Openly gay New Hampshire Episcopal Bishop V. Gene Robinson has spent the last five years seeking reconciliation with those who saw his election as immoral, unbiblical or, as one Nigerian archbishop put it, a “satanic attack on God’s church.”
Yet the choice of megachurch pastor Rick Warren to deliver the invocation at the Jan. 20 presidential inauguration left Robinson deeply disappointed after Warren campaigned for Proposition 8, a California constitutional amendment to ban same-sex marriages.
Robinson talked about seeking reconciliation with those who, like Warren, take a more conservative view against homosexuality. Some answers have been edited for length and clarity.
Q: You endorsed Barack Obama before the New Hampshire primary. Does his choice of Rick Warren make you second-guess your support for his campaign?
A: No, not at all. I have just total confidence in Barack Obama and I think he will be the greatest friend to the LGBT (lesbian, gay, bisexual, transgendered) community we’ve ever seen. This is about the religious person you put in front of the world to pray for the nation and for the new president.
Q: So let’s cut to the chase. What’s wrong with Rick Warren offering the invocation at the inauguration?
A: I actually have a lot of respect for Rick Warren; amongst evangelicals, he’s taken a hit for his compassionate response to AIDS, his commitment to alleviating poverty. He’s done some good things. The difficult thing is that he’s said, and continues to affirm, some horrendous things about homosexuality — comparing it to incest, bestiality, that kind of thing. This is not a choice that really represents everyone. This choice was just really, really unfortunate.
Q: You’ve talked a lot about reconciliation, and bringing disparate sides together, in your own divided Episcopal Church. Are you not willing to do the same with Rick Warren?
A: No, I absolutely am. I would sit down with Rick Warren this morning if I had the opportunity. I would love to engage him. In some ways he’s a very brave person, but he’s woefully wrong about the issue of homosexuality. He needs to be confronted about the lies he told about gay people to the people of California.
Q: So this is really about the forum of the inauguration, not necessarily Rick Warren per se.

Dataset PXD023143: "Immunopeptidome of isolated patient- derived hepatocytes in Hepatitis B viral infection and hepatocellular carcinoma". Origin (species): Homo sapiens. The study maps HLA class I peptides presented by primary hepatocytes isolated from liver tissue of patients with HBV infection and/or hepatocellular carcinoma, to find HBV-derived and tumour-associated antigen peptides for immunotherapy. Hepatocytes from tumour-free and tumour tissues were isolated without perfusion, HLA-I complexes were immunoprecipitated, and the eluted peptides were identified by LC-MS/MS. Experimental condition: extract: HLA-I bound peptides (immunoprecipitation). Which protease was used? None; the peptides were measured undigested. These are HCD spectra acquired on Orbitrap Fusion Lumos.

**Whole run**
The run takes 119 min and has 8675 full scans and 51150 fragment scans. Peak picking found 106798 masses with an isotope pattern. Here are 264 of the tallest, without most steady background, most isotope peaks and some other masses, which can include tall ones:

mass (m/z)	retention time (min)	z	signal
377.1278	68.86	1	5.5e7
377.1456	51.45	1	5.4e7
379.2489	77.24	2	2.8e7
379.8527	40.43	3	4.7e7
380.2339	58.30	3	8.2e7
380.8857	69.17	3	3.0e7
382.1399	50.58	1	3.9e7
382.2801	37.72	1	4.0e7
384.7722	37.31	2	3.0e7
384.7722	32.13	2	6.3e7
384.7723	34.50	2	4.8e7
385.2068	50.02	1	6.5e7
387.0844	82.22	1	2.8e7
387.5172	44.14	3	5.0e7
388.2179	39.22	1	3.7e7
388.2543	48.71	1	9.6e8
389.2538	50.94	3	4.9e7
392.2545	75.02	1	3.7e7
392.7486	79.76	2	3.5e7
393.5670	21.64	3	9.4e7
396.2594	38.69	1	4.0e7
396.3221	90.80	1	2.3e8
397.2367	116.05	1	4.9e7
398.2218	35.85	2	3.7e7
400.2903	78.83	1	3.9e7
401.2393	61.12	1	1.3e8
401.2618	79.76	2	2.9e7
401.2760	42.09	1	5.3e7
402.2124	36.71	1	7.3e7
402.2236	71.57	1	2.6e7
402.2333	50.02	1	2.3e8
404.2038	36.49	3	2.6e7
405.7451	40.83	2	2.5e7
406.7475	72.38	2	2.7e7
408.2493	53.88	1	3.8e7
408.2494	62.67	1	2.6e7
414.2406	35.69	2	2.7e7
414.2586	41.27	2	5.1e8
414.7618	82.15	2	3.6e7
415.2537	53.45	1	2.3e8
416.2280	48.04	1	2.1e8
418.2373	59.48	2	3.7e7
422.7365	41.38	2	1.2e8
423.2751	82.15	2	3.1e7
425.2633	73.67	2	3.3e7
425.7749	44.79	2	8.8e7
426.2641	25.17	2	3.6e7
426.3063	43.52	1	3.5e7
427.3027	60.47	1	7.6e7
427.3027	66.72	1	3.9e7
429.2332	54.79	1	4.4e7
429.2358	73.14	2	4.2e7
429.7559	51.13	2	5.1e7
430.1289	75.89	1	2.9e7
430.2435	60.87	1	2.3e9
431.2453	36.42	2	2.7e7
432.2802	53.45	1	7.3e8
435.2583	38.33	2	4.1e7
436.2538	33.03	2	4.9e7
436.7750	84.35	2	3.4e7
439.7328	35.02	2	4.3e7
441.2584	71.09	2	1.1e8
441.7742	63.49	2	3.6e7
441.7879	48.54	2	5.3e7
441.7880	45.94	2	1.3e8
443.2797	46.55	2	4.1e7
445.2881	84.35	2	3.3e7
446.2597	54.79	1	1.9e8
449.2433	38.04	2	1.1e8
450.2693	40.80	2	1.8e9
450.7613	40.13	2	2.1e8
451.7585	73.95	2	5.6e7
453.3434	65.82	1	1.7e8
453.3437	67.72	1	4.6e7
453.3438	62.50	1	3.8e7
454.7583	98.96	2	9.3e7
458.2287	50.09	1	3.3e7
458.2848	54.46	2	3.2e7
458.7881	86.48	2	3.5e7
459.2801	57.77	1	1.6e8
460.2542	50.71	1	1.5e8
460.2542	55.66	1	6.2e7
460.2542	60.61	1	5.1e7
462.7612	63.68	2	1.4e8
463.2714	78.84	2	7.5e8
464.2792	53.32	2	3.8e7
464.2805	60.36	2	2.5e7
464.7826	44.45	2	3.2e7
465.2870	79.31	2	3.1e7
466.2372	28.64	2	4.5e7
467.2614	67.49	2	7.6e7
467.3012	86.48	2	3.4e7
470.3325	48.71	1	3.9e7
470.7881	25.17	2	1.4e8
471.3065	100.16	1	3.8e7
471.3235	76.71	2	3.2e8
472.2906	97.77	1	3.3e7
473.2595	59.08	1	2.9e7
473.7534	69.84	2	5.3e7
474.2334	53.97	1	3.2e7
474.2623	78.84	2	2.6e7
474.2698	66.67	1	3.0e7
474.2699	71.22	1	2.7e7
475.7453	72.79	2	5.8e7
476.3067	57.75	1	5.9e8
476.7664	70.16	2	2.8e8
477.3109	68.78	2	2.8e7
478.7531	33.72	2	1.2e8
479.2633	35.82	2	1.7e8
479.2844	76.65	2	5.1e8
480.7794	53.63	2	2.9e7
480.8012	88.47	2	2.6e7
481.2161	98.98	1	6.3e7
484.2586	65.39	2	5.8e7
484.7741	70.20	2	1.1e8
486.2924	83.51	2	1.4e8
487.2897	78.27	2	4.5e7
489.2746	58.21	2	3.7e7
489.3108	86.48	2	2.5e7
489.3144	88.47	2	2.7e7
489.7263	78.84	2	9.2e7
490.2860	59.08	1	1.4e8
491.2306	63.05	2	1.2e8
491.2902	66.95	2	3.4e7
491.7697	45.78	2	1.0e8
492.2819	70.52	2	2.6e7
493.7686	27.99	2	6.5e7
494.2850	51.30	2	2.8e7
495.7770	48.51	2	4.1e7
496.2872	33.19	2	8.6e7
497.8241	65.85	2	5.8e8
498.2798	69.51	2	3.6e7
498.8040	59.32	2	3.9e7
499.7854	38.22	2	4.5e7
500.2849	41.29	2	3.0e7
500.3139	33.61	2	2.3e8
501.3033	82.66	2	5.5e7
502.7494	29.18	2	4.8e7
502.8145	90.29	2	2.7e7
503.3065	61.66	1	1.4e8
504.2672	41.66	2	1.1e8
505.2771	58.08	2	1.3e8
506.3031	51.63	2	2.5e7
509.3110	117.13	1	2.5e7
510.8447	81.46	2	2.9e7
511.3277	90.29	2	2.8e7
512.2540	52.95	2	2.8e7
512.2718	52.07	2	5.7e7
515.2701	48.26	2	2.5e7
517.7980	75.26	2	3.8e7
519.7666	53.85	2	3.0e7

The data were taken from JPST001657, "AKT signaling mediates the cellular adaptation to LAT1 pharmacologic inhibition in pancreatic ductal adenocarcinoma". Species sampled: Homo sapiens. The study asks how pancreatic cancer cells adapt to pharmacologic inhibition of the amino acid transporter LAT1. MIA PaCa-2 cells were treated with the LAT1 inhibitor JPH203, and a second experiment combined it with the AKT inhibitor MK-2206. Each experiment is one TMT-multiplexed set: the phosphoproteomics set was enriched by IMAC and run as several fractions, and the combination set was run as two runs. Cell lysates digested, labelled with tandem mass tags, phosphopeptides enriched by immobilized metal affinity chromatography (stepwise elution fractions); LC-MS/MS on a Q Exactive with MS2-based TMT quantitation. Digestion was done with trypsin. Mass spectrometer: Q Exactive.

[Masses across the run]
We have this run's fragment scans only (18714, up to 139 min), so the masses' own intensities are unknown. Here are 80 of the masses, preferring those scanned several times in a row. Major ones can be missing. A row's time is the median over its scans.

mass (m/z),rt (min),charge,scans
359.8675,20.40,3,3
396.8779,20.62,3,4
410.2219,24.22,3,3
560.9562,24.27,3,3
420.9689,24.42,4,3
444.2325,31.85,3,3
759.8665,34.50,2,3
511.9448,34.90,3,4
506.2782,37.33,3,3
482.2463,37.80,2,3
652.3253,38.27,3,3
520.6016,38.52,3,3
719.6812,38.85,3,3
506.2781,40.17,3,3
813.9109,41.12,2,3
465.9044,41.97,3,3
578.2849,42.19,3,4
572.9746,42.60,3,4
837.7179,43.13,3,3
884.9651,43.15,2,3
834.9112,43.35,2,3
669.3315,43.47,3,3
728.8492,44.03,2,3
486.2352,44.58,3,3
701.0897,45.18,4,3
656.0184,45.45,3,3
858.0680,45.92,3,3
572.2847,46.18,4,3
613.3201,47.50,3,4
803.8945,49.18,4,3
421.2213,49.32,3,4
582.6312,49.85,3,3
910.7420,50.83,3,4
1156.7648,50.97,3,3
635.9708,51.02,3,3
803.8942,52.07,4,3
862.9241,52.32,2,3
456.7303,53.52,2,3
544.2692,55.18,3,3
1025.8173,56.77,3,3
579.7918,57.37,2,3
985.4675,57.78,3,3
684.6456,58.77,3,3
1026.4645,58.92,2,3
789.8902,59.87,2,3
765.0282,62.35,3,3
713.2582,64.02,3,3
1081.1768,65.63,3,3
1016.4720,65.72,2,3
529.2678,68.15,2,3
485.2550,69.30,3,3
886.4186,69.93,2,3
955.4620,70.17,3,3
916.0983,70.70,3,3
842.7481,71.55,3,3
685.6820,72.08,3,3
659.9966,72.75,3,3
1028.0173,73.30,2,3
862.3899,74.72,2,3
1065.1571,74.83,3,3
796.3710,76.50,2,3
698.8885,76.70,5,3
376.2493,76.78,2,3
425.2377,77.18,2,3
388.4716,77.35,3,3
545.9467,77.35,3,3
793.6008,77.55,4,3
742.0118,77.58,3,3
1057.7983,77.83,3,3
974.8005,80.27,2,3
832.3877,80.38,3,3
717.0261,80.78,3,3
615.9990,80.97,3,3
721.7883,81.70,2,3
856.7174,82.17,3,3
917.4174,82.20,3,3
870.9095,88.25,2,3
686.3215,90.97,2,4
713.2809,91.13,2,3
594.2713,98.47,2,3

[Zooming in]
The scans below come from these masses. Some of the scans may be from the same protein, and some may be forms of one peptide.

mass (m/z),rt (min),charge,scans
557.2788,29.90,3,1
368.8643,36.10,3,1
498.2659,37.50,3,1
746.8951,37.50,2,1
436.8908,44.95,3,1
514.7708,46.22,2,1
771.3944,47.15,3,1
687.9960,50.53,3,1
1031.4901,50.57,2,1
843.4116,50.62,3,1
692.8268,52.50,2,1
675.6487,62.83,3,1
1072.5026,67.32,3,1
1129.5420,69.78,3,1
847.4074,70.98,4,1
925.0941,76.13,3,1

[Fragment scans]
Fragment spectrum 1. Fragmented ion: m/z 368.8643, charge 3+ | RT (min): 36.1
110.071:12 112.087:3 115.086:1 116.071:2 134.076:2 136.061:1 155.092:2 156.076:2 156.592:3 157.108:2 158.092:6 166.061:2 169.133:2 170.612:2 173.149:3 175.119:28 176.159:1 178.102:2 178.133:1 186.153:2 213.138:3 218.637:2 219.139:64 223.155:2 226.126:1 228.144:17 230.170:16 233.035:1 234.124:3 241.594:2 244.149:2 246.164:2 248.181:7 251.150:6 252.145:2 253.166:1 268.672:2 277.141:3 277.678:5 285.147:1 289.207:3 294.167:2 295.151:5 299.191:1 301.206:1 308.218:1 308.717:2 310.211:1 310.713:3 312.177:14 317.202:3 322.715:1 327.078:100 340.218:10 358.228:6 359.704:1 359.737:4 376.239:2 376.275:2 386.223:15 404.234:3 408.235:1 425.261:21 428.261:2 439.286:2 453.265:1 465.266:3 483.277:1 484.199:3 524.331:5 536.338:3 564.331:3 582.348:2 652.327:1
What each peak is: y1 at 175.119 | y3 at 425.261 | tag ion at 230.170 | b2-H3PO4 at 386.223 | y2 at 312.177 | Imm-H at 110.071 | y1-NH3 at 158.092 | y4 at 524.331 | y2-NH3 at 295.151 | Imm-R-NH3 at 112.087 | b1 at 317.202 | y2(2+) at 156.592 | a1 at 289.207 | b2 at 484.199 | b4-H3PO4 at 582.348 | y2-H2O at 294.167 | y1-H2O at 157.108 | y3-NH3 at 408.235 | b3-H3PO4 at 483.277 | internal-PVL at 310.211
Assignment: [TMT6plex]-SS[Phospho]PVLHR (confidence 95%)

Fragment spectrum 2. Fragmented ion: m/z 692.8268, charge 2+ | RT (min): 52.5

A: That’s right. It’s about this particular venue and the role that he has in praying for all of America, and I’m just not sure he’d pray to God the same way I would.
Q: You told The New York Times that “the God that he’s praying to is not the God that I know.” What God do you think he’s praying to?
A: I think he is praying to a God, at least around this issue, that calls upon God’s homosexual children to deny who they are, to deprive themselves of love and intimacy that is permitted every other one of God’s children. He’s praying to a God who calls on me, as a gay man, to change, to submit myself to the power of Jesus so I can be healed of this `infirmity’ of mine.
Q: And how is that different from the God that you pray to?
A: The God I know says to me, just like we hear God saying at Jesus’
baptism, that you are my beloved, and in you I am well pleased. That’s a very, very different God. Imagine the difference between a parent who loves you for you who are, and one that says I’ll only love you if you change.
Q: If Warren hadn’t endorsed Proposition 8, would this be such a big issue?
A: It’s a little bit difficult to separate the two. It would have been better had he been silent on Prop 8, but his stated attitudes on this, and his views on gay and lesbian people, are a matter of record that predate Prop 8. The reason this has hit the LGBT community so hard is that the wounds are still awfully raw for us following the vote on Prop 8.
Q: Obama and Warren have both said that Warren got heat for inviting Obama to his church. So, isn’t it appropriate for Obama to return the gesture?
A: Again, it’s the specific thing and the specific event that he’s been invited to do. This particular choice (of Warren) is not about having everyone at the table for a discussion or some sort of general forum. Every choice related to who does what at the inauguration is highly symbolic, and I think the transition team failed to ask the question of what, symbolically, this might say to some of our citizens.
Q: Are you coming down for the inauguration?
A: I am. I wouldn’t miss it for the world.
By Kevin Eckstrom
Religion News Service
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